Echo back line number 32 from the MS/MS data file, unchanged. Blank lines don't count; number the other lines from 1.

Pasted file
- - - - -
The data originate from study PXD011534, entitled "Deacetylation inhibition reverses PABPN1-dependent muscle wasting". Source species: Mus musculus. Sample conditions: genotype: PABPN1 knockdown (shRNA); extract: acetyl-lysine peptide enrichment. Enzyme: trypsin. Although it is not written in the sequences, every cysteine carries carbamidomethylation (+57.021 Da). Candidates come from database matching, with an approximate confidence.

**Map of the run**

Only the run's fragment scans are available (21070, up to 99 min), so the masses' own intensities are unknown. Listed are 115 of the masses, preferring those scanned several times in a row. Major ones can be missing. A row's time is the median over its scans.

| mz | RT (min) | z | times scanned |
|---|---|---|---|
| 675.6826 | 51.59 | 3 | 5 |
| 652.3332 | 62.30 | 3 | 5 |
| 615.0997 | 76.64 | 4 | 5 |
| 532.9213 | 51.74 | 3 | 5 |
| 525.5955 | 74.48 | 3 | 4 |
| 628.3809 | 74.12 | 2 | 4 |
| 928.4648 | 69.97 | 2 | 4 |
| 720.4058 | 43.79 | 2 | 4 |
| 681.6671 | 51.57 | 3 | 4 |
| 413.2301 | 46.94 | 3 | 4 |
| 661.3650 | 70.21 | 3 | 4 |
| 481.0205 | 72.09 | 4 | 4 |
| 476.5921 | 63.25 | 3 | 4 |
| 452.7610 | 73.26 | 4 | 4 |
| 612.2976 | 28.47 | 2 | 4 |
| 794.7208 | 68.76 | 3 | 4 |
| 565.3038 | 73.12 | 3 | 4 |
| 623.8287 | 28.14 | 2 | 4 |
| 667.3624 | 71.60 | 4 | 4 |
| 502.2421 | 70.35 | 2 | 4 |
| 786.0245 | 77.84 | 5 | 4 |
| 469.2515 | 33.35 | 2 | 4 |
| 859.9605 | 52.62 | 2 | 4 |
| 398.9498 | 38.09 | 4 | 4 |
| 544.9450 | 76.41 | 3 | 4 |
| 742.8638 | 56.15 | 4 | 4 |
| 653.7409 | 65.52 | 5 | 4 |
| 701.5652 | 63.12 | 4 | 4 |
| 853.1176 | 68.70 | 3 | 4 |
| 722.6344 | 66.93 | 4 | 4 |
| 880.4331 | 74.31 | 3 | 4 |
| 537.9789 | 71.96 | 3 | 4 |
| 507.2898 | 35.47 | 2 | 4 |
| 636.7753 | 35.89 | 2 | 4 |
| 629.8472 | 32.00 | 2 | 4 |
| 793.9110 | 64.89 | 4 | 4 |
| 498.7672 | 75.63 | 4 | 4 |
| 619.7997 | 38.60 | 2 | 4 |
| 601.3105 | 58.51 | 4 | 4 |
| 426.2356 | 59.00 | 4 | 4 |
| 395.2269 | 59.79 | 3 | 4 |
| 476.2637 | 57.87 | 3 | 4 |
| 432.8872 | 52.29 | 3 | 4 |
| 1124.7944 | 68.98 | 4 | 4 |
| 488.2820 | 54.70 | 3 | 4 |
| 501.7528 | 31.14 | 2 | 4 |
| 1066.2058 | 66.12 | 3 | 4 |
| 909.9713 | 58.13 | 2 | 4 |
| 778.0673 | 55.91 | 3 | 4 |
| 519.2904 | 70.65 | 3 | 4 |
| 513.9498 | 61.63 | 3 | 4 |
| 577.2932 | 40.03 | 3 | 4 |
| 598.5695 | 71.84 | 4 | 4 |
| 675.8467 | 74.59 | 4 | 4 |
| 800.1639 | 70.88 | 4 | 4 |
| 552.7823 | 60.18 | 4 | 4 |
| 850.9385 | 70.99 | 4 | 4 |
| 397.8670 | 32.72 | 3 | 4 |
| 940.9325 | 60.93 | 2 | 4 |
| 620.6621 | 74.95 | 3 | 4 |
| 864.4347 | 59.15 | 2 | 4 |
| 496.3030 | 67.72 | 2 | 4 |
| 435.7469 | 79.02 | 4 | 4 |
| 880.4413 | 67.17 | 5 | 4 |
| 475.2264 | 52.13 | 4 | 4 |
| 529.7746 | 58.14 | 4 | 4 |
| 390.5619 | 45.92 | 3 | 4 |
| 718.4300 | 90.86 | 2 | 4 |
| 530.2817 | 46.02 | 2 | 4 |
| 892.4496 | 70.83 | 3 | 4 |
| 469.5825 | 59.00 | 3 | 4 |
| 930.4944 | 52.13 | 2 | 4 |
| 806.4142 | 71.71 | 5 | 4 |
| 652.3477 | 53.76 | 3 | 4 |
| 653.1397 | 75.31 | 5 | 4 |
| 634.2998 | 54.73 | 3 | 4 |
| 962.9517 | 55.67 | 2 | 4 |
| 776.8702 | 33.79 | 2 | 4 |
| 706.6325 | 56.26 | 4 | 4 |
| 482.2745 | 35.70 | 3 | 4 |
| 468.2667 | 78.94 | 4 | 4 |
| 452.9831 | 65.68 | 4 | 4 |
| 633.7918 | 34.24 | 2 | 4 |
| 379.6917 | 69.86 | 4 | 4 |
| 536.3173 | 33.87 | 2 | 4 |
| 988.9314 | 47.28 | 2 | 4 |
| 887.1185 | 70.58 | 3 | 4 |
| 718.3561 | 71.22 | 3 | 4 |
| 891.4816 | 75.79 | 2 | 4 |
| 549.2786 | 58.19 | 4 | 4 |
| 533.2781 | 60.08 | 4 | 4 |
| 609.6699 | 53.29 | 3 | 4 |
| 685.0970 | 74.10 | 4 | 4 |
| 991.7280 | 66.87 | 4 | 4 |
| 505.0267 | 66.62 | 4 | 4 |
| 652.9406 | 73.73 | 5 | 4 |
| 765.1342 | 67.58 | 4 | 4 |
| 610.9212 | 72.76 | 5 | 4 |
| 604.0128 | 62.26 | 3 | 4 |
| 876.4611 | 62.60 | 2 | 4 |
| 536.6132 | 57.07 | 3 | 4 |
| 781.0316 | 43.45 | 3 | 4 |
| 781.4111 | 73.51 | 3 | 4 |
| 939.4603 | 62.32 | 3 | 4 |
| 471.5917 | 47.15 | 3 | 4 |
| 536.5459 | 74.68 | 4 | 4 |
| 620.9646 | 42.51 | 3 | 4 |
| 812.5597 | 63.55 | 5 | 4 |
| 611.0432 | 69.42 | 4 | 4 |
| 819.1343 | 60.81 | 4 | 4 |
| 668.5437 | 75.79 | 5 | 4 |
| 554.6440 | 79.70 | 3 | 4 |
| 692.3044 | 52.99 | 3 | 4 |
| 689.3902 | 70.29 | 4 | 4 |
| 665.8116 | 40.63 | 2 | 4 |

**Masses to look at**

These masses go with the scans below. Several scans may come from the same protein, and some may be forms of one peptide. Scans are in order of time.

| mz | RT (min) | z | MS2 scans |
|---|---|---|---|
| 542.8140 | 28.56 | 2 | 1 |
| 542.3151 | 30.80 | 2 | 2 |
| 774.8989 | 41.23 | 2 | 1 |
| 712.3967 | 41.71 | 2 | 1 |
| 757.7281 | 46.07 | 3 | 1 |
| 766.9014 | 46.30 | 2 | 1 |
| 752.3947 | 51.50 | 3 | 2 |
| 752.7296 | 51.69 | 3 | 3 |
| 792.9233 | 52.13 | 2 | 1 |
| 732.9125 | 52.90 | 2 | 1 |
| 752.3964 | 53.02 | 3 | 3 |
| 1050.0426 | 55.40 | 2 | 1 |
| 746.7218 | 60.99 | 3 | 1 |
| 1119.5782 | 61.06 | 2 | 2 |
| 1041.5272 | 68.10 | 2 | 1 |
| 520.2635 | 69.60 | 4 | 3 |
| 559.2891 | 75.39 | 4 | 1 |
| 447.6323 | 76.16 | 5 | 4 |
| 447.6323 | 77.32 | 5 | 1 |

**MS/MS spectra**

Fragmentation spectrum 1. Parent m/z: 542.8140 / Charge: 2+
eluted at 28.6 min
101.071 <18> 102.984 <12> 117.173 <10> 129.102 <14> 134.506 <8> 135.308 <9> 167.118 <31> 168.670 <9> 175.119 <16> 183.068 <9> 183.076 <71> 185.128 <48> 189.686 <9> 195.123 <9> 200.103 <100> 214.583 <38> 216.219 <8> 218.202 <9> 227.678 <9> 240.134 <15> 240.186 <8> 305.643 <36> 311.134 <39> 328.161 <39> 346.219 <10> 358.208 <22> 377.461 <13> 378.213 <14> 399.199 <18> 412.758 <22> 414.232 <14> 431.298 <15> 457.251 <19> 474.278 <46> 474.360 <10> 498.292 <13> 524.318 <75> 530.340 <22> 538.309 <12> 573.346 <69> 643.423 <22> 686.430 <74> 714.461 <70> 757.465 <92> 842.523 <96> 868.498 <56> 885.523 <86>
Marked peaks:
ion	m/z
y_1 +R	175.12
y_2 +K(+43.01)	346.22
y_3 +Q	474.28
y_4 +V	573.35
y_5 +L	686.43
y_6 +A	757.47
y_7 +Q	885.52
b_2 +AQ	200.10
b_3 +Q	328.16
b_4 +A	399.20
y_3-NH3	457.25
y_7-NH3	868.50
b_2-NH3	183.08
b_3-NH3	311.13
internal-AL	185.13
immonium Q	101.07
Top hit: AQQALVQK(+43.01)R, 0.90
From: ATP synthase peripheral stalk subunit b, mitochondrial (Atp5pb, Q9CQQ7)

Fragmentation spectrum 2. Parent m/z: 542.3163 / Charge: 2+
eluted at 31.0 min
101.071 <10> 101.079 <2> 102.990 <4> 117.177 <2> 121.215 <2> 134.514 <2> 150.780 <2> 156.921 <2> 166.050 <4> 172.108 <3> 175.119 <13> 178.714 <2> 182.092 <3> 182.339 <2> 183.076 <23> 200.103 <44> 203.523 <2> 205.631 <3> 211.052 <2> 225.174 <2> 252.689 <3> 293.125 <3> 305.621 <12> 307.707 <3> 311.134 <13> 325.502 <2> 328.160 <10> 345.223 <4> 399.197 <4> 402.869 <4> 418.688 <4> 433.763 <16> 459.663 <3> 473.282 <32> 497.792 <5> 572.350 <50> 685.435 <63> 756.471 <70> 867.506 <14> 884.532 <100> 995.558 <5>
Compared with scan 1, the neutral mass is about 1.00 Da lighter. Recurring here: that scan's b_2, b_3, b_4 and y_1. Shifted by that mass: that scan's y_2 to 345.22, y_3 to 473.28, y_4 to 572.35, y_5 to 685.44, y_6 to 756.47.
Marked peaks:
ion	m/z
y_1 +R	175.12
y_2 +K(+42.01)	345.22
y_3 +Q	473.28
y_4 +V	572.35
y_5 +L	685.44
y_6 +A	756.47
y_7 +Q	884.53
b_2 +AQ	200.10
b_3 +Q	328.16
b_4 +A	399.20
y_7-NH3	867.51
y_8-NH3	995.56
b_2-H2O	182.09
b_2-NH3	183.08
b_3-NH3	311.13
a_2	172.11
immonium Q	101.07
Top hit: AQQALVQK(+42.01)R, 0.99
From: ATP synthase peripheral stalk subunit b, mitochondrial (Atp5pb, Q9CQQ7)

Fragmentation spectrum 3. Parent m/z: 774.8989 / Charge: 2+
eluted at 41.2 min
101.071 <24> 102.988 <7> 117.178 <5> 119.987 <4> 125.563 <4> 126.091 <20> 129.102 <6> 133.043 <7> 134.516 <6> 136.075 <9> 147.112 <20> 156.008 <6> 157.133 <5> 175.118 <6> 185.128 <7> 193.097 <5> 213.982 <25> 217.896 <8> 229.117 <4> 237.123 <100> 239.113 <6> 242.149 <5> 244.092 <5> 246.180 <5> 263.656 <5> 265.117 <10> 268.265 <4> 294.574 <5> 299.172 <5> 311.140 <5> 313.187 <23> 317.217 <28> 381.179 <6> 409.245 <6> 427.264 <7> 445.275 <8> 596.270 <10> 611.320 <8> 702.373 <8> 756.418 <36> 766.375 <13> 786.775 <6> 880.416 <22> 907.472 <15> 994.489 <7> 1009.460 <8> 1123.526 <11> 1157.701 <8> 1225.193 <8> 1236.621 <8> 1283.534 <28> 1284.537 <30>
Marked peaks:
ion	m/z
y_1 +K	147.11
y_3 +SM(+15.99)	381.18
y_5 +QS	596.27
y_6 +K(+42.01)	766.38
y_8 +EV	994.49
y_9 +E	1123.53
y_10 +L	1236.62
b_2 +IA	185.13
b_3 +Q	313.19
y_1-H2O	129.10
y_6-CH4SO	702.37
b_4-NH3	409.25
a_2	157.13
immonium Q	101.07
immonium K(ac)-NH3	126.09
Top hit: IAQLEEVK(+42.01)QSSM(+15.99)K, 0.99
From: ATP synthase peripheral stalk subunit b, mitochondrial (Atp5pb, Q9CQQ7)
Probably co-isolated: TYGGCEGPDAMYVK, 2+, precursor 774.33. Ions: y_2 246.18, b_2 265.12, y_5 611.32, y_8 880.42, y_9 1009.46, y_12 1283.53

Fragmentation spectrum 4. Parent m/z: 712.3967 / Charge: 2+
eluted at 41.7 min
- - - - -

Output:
| 653.7409 | 65.52 | 5 | 4 |